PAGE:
Sunday, January 16, 2011


The following petition to the US Ambassador to the UN is sponsored by the SOA Watch group.
Haiti: One Year Later
Click here to send a fax to the U.S. Ambassador to the United Nations to demand a withdrawal of military troops and a redirection of funds to humanitarian aid.

Tomorrow marks the one-year anniversary of the tragic earthquake in Haiti that left 230,000 Haitians dead, hundreds of thousands injured, and over 1.5 million homeless. In spite of an initial massive outpouring of international solidarity, over a million Haitians remain in temporary shelters and over 90% of promised aid has not arrived.

However, one organization in Haiti is receiving over $1 million dollars a day for its operations. That organization is MINUSTAH, the United Nations Stabilization Mission in Haiti, created in 2004 shortly after the coup that toppled President Jean Bertrand Aristide. Currently, there are over 9,000 military and 3,000 police in Haiti, from over a dozen countries, including the US, Canada, France, Japan, Brazil, Bolivia, Chile, Paraguay, Peru, Korea, Ecuador, Argentina and Uruguay.

The original mandate of MINUSTAH, according to the UN, was to “establish a secure and stable environment, which would encourage the development of a healthy political process, strengthen government institutions and assist in restoring and maintaining the rule of law and promote and protect human rights". MINUSTAH itself felt first hand the tragedy of the quake, losing its chief officer, his deputy and the acting police commissioner. However, six years after the arrival of the "blue helmets", Haitians are calling for an end to what they consider to be a military occupation of their country by MINUSTAH. Among the concerns expressed by Haitians and international human rights organizations are numerous citations of human rights abuses, including responsibility for the killings of slum dwellers, political activists and even a mourner at the funeral of human rights activist-priest Father Jean Juste. Currently, the Brazilian contingent of MINUSTAH is being tried at the Inter-American Court of Human Rights for the death of another Haitian activist.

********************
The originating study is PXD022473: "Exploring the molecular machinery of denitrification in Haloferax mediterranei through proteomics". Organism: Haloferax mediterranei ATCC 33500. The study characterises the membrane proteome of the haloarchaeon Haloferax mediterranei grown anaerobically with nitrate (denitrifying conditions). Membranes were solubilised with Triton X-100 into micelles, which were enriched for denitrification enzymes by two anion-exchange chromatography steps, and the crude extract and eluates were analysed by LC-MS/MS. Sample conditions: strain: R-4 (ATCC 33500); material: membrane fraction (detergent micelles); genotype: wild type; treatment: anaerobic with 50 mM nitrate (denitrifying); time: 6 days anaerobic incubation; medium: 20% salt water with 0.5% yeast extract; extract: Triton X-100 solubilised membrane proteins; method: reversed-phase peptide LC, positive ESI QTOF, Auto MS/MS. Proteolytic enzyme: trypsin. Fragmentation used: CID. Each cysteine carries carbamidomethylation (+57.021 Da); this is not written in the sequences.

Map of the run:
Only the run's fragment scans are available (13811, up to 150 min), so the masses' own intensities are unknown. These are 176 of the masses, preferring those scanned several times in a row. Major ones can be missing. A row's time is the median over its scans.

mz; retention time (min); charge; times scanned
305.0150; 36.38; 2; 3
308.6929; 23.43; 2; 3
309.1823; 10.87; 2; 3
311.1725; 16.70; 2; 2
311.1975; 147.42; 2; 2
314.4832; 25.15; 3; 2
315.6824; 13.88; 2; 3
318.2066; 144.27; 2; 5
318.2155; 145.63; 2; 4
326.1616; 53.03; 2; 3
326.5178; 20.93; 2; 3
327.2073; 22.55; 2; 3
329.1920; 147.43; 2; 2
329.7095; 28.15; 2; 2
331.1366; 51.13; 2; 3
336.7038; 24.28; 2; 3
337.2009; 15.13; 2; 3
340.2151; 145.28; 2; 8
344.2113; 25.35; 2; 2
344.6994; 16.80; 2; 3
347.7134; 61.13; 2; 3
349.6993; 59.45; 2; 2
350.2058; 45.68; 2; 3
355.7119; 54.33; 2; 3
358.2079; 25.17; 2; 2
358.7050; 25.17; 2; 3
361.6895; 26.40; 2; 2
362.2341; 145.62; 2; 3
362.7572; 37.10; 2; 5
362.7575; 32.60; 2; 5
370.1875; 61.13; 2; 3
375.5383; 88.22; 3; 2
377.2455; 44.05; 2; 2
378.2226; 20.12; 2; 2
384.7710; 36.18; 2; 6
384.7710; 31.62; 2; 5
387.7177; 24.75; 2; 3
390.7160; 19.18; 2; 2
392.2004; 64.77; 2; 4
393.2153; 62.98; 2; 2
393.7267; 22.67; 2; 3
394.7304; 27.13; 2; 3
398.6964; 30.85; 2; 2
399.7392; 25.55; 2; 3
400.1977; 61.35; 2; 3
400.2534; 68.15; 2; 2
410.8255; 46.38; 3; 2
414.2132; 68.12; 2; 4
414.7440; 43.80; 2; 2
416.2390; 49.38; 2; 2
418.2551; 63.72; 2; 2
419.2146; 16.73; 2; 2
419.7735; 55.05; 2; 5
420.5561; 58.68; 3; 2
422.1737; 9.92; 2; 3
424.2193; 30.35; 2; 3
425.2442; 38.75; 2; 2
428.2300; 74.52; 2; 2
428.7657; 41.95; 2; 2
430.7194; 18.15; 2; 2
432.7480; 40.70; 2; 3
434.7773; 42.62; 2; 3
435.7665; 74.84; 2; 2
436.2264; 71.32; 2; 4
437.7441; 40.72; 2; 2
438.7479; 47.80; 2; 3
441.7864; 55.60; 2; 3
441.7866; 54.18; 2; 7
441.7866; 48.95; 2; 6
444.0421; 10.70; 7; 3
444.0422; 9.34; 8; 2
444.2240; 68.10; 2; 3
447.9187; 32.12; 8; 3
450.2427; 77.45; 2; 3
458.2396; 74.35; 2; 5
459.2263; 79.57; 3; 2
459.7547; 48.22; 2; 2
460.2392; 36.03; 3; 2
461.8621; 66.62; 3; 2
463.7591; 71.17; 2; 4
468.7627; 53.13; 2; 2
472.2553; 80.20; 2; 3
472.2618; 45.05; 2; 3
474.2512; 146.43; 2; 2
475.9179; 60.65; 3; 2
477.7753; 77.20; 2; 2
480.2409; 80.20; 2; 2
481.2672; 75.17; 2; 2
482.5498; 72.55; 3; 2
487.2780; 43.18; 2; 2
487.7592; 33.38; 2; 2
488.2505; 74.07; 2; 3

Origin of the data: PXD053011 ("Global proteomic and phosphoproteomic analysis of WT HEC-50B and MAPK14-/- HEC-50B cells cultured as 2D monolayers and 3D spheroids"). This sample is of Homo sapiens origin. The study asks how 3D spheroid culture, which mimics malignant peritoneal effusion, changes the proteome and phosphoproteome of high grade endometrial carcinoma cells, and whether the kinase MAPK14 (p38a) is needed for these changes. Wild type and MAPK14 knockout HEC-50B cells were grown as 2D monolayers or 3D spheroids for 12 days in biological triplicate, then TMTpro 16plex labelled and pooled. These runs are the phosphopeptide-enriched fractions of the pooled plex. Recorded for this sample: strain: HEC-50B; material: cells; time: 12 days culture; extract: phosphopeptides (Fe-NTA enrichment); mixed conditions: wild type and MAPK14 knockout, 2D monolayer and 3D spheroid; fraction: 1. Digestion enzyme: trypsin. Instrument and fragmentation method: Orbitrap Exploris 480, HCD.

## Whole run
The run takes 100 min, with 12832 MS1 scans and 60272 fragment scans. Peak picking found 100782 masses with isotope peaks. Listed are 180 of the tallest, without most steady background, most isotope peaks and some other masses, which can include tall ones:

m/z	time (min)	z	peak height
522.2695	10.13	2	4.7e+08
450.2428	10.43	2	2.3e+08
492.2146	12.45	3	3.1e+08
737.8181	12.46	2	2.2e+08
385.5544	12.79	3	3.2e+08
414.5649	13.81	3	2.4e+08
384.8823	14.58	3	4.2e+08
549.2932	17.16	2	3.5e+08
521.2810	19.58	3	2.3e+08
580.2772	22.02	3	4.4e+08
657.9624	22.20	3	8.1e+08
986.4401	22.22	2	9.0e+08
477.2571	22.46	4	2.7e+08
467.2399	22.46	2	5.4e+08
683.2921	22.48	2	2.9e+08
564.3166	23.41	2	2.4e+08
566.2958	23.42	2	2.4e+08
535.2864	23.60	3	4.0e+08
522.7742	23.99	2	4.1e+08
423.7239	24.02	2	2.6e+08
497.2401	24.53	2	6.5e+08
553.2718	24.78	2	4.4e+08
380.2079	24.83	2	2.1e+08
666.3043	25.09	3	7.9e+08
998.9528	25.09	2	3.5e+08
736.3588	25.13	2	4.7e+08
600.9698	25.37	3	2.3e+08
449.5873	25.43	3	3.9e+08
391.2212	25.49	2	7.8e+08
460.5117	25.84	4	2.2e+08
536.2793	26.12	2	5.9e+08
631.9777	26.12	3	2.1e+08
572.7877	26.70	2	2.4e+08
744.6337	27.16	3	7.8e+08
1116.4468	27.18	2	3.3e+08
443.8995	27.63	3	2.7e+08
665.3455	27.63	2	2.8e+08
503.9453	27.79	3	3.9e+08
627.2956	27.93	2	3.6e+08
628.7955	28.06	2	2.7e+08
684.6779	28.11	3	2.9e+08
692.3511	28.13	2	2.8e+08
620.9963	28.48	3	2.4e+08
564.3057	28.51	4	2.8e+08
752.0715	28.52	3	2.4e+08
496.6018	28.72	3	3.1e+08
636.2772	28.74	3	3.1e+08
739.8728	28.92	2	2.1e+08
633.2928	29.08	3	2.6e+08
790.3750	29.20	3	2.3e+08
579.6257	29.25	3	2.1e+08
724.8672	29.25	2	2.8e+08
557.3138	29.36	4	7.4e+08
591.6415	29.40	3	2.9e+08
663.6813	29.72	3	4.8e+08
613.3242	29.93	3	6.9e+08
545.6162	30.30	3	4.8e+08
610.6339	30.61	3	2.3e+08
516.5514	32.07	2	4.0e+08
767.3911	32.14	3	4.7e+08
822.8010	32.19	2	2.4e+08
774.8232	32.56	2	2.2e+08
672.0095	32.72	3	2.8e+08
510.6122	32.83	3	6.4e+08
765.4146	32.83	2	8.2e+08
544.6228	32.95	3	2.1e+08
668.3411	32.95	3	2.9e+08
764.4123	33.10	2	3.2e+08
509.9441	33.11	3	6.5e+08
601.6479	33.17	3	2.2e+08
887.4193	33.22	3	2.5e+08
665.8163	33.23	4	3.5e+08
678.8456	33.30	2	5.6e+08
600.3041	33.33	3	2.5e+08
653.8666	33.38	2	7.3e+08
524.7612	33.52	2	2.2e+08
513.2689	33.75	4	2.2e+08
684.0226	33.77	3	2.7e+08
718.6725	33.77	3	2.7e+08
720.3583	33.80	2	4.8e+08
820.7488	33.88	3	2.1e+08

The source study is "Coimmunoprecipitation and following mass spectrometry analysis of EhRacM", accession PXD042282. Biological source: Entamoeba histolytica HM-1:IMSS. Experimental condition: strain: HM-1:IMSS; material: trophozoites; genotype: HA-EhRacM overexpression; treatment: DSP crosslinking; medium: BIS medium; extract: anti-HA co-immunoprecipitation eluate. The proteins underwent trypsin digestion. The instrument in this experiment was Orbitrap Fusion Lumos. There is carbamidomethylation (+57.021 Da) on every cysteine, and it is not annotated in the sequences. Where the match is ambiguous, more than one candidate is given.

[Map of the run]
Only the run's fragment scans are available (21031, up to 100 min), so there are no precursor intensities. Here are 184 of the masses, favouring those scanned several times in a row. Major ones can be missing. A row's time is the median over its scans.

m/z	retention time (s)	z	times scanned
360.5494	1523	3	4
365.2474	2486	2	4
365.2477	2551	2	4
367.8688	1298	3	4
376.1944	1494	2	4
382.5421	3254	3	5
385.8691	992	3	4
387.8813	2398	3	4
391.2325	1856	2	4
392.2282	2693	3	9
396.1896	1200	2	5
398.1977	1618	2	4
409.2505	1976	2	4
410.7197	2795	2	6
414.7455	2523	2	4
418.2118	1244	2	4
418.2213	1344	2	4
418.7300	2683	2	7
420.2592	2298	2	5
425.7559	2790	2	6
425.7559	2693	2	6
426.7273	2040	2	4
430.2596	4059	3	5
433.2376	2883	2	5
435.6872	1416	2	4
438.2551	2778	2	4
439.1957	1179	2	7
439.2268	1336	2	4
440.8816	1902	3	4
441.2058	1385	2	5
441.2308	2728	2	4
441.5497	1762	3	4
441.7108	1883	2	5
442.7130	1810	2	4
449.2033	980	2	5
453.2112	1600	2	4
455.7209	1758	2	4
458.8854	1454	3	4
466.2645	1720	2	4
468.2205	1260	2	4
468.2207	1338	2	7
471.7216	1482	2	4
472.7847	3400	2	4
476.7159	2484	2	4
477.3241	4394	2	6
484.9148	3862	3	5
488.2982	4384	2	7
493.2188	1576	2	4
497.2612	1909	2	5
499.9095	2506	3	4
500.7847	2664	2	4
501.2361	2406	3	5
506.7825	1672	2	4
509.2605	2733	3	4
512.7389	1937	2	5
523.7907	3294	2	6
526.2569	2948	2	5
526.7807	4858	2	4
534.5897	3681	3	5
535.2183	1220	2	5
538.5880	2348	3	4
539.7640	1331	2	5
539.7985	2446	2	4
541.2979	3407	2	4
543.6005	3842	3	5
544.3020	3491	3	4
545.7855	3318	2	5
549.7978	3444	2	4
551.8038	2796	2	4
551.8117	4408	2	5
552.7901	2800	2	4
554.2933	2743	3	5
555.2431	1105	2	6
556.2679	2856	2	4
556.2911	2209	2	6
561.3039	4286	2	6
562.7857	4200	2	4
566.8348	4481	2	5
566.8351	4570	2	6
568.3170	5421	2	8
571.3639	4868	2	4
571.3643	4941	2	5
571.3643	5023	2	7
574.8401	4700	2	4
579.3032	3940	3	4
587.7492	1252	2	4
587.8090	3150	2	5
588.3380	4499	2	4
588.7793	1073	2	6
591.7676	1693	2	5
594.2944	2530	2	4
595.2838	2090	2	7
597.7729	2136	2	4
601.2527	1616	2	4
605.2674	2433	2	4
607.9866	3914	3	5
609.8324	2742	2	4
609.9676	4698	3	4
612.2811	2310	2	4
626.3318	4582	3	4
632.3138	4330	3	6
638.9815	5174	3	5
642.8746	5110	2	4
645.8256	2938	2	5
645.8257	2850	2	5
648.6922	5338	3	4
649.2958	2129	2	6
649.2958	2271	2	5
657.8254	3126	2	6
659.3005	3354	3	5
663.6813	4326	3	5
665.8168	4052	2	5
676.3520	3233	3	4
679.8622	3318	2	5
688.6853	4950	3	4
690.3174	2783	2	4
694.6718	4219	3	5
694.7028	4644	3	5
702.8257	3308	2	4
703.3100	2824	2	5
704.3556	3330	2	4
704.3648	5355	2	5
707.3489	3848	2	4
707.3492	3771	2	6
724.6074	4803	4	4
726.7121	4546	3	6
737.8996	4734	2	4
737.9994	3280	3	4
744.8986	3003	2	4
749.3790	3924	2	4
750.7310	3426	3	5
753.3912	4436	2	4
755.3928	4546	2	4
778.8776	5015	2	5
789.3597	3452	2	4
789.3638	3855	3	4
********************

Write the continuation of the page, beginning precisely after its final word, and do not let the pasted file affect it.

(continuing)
Adding to the wounds of the nation is the recent outbreak of cholera that led to over 2,000 deaths. The outbreak of the disease has been linked to contamination from the Nepal contingent of MINSUTAH.

In addition to concerns for the human rights abuses, the presence of thousands of UN troops in Haiti violates the right to self-determination and sovereignty of a nation under the guise of humanitarian aid after the earthquake. MINUSTAH is the only significant UN military mission in a country with no peace agreement between parties of conflict. Exiled President Jean Bertrand Aristide calls MINUSTAH the “neo-colonial occupation of Haiti.” In a country where 70 percent of the population lives on less than a dollar a day, MINUSTAH costs the UN more than 1 million dollars a day, and is requesting to more than double the funds, to $850,000,000 when its renewal is up for approval next October.

On the eve of this tragic earthquake, the SOA Watch movement expresses its solidarity with the people of Haiti, and calls upon member nations of the U.N to immediately halt the MINSUTAH foreign military occupation and redirect funds from guns and ammunition to houses, schools and food. We also join people throughout the Americas who are honoring the victims of Haiti's quake by calling for a complete withdrawal of MINUSTAH from Haiti. Click here to ad your voice by sending a fax to Susan Rice, the U.S. Ambassador to the United Nations.

SOMOS UNA AMERICA. We are One America in our struggle to resist militarization and promote a culture of peace.
Please go to this link to send the following letter to the US Ambassador to the United Nations.

As Haitians continue to suffer from the devastating earthquake one year ago, with over 1 million people living in temporary shelters and schools and other basic infrastructure still destroyed, the United Nations continues to spend over 1 million dollars a day to maintain 9,000 military troops and 3,000 police from the United Nations Stabilization Mission in Haiti (MINUSTAH).

While we honor the sacrifices of many of the leaders and members of the MINUSTAH who, like 230,000 Haitians, lost their lives in the tragic earthquake, we join our voices with those of the majority of Haitians in calling for a withdrawal of these troops. Rather than keep the peace, as was the original mandate of MINUSTAH, its members have been cited by numerous human rights organizations as being responsible for abuses directed against citizens of poor communities and political activists.

In a country shattered by one of the most devastating earthquakes of modern times, where 90% of promised international aid has yet to be delivered and where a majority of citizens earn less than $1 a day, it is abominable that the world’s most significant international body has spent over $380 million on military and police force rather than using these funds to express true international solidarity.

Haiti does not need more tanks nor arms nor ammunition, it needs schools, hospitals, housing and functioning institutions, industries and farms. Call for a withdrawal of MINUSTAH and a redirection of these funds to true humanitarian aid.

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